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Rhode Island relaxes virus limits on bars, houses of worship

February 11, 2021 GMT

Churches and other houses of worship in Rhode Island will soon able to welcome more of the faithful for in-person services and bar areas will be allowed to reopen under the loosening of some coronavirus restrictions announced Thursday by state Commerce Secretary Stefan Pryor.

“We are very pleased that today we are able to offer yet more flexibility to businesses in Rhode Island; the improving public health conditions enable us to do so,” he said.

Under the guidelines that take effect Friday, houses of worship will be allowed to fill to 40% capacity, up from the current capacity limit of 25%, as long as worshipers are appropriately spaced out, Pryor said at a news conference.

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The 40% capacity limit also applies to performing arts centers, theaters and other venues with structured seating arrangements, he said.

Bar areas in restaurants that have been closed for months are allowed to reopen as of Friday with a maximum of four people per table, a time limit of 90 minutes per party, with an 11 p.m. closing time. Patrons must order food and no standing service will be allowed, he said.

“Our goal continues to be keeping people safe and out of the hospital, but we are also beginning to identify ways that we can provide our local businesses with incremental flexibility without increasing the infection rate, our hospitalization rate, and our mortality rate,” said Lt. Gov. Daniel McKee, expected to take over as governor when Gov. Gina Raimondo is confirmed as President Joe Biden’s commerce secretary.

Social gathering limits, which had been restricted to just members of the same household, are also being relaxed so that members of two households when indoors, or three households when outdoors, will be allowed to gather, state Department of Health Director Nicole Alexander-Scott said.

The rules are being relaxed because the state is controlling the spread of the coronavirus. But she warned that the state could take a step backward, especially if more transmissible variants of the virus from the U.K., Brazil and South Africa are detected in Rhode Island.

In fact, Alexander-Scott said, they are likely already in the state.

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VACCINATION UPDATE

The state’s vaccination efforts appear to be working, Alexander-Scott said.

As evidence, she said there has been a “precipitous drop” in the number of infections among health care workers in recent weeks, who were among the first state residents to get vaccinated.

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“This is encouraging news,” Alexander-Scott said. “We have a vaccine that we know works.”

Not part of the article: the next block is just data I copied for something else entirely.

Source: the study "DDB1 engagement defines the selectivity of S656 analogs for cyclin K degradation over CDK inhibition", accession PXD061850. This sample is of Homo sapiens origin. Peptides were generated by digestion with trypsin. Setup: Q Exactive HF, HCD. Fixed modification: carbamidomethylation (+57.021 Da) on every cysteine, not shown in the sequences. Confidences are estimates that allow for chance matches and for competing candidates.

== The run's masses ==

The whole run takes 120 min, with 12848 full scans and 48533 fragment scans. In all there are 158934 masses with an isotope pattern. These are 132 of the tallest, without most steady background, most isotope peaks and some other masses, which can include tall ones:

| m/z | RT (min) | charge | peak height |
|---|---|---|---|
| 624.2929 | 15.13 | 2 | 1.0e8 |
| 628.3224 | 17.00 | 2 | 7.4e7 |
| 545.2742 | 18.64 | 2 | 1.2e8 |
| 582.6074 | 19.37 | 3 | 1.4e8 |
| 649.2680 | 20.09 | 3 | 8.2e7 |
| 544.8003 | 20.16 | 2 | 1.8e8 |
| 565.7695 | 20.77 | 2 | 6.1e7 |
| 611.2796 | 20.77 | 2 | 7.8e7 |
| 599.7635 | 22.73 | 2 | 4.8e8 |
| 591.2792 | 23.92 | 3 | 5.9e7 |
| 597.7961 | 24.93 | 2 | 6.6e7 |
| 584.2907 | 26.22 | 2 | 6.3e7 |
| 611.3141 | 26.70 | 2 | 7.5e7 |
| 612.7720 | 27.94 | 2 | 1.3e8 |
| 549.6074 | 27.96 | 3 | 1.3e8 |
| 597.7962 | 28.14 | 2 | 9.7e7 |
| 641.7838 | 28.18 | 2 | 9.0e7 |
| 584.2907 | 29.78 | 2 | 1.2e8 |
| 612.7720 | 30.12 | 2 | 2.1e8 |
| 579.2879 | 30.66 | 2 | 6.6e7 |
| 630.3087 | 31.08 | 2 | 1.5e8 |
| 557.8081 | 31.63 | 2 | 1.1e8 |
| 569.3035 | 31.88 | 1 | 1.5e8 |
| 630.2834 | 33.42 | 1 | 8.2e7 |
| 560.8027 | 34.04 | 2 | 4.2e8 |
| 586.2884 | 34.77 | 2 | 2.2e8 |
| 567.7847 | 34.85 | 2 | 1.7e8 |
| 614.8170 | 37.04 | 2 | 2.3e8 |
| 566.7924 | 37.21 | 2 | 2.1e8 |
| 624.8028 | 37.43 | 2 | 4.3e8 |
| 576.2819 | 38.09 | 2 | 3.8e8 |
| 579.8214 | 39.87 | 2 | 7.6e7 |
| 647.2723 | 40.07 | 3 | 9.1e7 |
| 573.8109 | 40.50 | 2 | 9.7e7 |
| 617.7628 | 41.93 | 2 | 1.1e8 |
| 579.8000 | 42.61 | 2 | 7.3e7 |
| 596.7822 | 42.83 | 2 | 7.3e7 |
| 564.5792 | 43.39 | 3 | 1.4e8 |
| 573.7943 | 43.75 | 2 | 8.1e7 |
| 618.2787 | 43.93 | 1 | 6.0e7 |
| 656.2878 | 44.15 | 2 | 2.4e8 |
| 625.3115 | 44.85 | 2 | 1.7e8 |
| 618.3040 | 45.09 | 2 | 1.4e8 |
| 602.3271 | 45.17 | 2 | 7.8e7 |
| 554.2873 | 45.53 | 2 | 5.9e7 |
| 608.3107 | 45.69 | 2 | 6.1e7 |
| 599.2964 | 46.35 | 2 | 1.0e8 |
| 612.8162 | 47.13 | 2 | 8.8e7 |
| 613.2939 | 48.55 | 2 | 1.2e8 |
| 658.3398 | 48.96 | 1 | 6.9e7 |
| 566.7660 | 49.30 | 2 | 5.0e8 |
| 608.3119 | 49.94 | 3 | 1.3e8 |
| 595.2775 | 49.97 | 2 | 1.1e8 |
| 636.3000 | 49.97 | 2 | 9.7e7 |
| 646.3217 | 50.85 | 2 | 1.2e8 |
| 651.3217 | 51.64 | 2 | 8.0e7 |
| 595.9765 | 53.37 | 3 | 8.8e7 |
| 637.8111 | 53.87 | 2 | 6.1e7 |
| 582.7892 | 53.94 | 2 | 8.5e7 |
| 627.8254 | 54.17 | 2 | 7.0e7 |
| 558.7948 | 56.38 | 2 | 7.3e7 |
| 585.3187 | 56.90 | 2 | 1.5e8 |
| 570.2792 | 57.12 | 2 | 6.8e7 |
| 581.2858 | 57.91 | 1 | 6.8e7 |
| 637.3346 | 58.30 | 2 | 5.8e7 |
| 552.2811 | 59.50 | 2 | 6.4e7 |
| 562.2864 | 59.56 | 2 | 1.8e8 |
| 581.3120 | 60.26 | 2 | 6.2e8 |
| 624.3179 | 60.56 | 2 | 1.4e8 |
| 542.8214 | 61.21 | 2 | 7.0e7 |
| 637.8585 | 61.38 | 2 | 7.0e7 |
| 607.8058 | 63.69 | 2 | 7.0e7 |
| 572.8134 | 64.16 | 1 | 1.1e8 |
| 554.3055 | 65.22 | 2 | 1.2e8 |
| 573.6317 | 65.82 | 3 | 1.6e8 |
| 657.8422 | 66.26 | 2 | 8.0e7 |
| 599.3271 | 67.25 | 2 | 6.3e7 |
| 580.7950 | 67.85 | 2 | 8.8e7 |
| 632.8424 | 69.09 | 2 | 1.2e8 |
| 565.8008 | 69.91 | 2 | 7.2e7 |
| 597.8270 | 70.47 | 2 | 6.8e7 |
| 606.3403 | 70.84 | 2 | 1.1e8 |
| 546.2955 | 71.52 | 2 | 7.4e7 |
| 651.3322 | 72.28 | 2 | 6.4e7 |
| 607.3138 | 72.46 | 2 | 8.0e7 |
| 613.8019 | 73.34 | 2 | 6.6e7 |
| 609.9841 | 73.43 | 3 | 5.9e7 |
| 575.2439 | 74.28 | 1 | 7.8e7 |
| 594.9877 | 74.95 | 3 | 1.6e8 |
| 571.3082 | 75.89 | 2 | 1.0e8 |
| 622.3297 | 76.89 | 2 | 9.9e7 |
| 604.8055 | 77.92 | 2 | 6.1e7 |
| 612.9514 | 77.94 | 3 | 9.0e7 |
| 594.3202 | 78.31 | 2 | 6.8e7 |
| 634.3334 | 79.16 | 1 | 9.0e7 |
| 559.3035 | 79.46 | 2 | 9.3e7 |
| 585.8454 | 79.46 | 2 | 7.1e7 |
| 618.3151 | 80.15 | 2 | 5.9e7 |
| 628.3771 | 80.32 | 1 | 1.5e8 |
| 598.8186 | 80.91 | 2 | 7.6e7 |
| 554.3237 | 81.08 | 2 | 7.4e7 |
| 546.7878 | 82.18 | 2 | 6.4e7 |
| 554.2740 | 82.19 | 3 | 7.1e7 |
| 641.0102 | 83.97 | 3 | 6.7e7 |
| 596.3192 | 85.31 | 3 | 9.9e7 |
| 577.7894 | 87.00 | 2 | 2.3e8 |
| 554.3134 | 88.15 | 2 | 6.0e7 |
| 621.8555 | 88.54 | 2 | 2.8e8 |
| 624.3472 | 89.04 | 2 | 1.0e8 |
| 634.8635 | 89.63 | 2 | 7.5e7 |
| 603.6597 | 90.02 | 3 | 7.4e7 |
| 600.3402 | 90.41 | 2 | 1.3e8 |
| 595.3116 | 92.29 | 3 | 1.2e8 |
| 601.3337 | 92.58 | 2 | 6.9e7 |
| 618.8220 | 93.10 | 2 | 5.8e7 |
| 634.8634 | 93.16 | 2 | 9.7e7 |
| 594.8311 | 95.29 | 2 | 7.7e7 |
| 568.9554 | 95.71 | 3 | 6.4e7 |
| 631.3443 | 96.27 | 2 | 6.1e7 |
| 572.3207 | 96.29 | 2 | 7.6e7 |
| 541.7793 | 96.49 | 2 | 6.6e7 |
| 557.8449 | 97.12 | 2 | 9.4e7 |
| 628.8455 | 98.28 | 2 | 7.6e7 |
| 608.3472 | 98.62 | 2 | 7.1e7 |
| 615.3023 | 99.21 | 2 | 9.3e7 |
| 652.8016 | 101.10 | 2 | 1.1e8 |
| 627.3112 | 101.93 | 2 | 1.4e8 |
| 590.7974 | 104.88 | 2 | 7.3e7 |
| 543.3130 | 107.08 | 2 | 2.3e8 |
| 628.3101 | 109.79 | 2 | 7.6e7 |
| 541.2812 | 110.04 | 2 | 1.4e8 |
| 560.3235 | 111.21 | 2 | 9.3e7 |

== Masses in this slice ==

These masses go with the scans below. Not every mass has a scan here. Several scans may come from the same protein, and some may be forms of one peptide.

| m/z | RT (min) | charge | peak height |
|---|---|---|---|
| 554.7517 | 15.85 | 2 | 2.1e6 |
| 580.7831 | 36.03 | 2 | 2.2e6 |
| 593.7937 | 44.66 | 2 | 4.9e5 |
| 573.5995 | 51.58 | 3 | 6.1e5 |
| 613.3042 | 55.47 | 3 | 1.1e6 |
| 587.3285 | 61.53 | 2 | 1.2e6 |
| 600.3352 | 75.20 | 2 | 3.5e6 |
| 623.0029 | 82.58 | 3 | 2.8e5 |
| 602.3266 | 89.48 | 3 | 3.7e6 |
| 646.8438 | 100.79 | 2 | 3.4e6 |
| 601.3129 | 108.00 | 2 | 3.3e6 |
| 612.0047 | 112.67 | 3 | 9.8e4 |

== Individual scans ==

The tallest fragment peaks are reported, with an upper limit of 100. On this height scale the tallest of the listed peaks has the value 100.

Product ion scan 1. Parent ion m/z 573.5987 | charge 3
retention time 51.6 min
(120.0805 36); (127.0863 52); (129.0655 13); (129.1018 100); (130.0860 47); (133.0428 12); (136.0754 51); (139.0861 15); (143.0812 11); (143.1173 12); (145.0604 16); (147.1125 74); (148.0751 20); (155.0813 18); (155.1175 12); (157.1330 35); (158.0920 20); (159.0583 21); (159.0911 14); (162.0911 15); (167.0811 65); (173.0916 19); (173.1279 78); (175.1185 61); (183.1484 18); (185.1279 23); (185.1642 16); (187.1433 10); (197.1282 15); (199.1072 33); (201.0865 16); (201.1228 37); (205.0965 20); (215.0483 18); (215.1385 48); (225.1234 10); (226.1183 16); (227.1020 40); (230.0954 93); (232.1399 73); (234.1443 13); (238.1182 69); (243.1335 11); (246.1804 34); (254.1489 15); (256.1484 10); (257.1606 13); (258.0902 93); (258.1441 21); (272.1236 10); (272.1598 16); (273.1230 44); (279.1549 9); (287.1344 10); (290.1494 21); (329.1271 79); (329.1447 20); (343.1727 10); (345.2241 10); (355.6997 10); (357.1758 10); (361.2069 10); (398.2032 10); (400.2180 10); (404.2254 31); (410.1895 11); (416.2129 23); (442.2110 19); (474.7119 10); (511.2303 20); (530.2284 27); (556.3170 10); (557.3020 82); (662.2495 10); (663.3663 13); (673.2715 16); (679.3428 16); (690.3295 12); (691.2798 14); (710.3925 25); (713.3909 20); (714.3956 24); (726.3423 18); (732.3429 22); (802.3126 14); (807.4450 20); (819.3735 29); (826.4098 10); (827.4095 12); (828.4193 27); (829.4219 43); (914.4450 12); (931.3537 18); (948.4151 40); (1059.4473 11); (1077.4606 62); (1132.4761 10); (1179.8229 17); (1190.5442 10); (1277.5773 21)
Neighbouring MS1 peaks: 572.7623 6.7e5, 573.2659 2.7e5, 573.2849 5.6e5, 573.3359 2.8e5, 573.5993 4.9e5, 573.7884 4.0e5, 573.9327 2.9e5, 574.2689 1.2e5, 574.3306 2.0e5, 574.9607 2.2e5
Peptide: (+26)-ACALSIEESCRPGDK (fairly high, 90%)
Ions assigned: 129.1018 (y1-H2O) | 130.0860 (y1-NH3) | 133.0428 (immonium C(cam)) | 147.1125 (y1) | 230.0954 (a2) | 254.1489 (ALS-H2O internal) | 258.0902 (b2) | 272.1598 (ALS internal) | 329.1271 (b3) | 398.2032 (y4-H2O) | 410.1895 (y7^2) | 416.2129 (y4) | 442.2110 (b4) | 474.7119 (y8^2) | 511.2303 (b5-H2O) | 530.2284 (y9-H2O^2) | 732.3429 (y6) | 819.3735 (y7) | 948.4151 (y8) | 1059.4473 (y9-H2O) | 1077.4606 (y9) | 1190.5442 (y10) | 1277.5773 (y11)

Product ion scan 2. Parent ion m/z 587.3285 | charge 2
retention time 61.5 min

Two state-run mass vaccination sites at the Dunkin’ Donuts Center in Providence and in Cranston are expected to open next Thursday for residents age 75 and older with appointments, she said. The Dunkin’ Donuts Center will be able to administer about 500 shots per day at first, and the Cranston facility about 900 per day, with the ability to ramp up.

Supply remains a problem, she said.

“I want to reiterate that not everyone 75 years of age and older who goes online or calls to make an appointment will get an appointment right away,” Alexander-Scott said. “There is still more demand than supply.”

About 93,500 state residents have received their first dose of a vaccine, while more than 40,000 have been fully vaccinated, according to state data released Thursday.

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BY THE NUMBERS

The Department of Health on Thursday reported almost 500 new confirmed coronavirus cases, 15 additional virus-related deaths, and a daily positivity rate of 2.1%.

Of the new cases, 416 were people who tested positive for the first time on Wednesday, and 72 were people who tested positive on previous days.

There have now been more than 120,000 known cases and 2,274 fatalities in the state. The number of patients hospitalized with COVID-19 remained steady at 238 as of Tuesday, the same as the previous day.

The seven-day average positivity rate in Rhode Island has dropped to 2.6%. State health departments are calculating positivity rate differently across the country, but for Rhode Island the AP calculates the rate by dividing new cases by test encounters using data from The COVID Tracking Project.

The seven-day rolling average of daily new cases in Rhode Island has also dropped from about 733 on Jan. 27 to almost 456 on Wednesday, according to The COVID Tracking Project.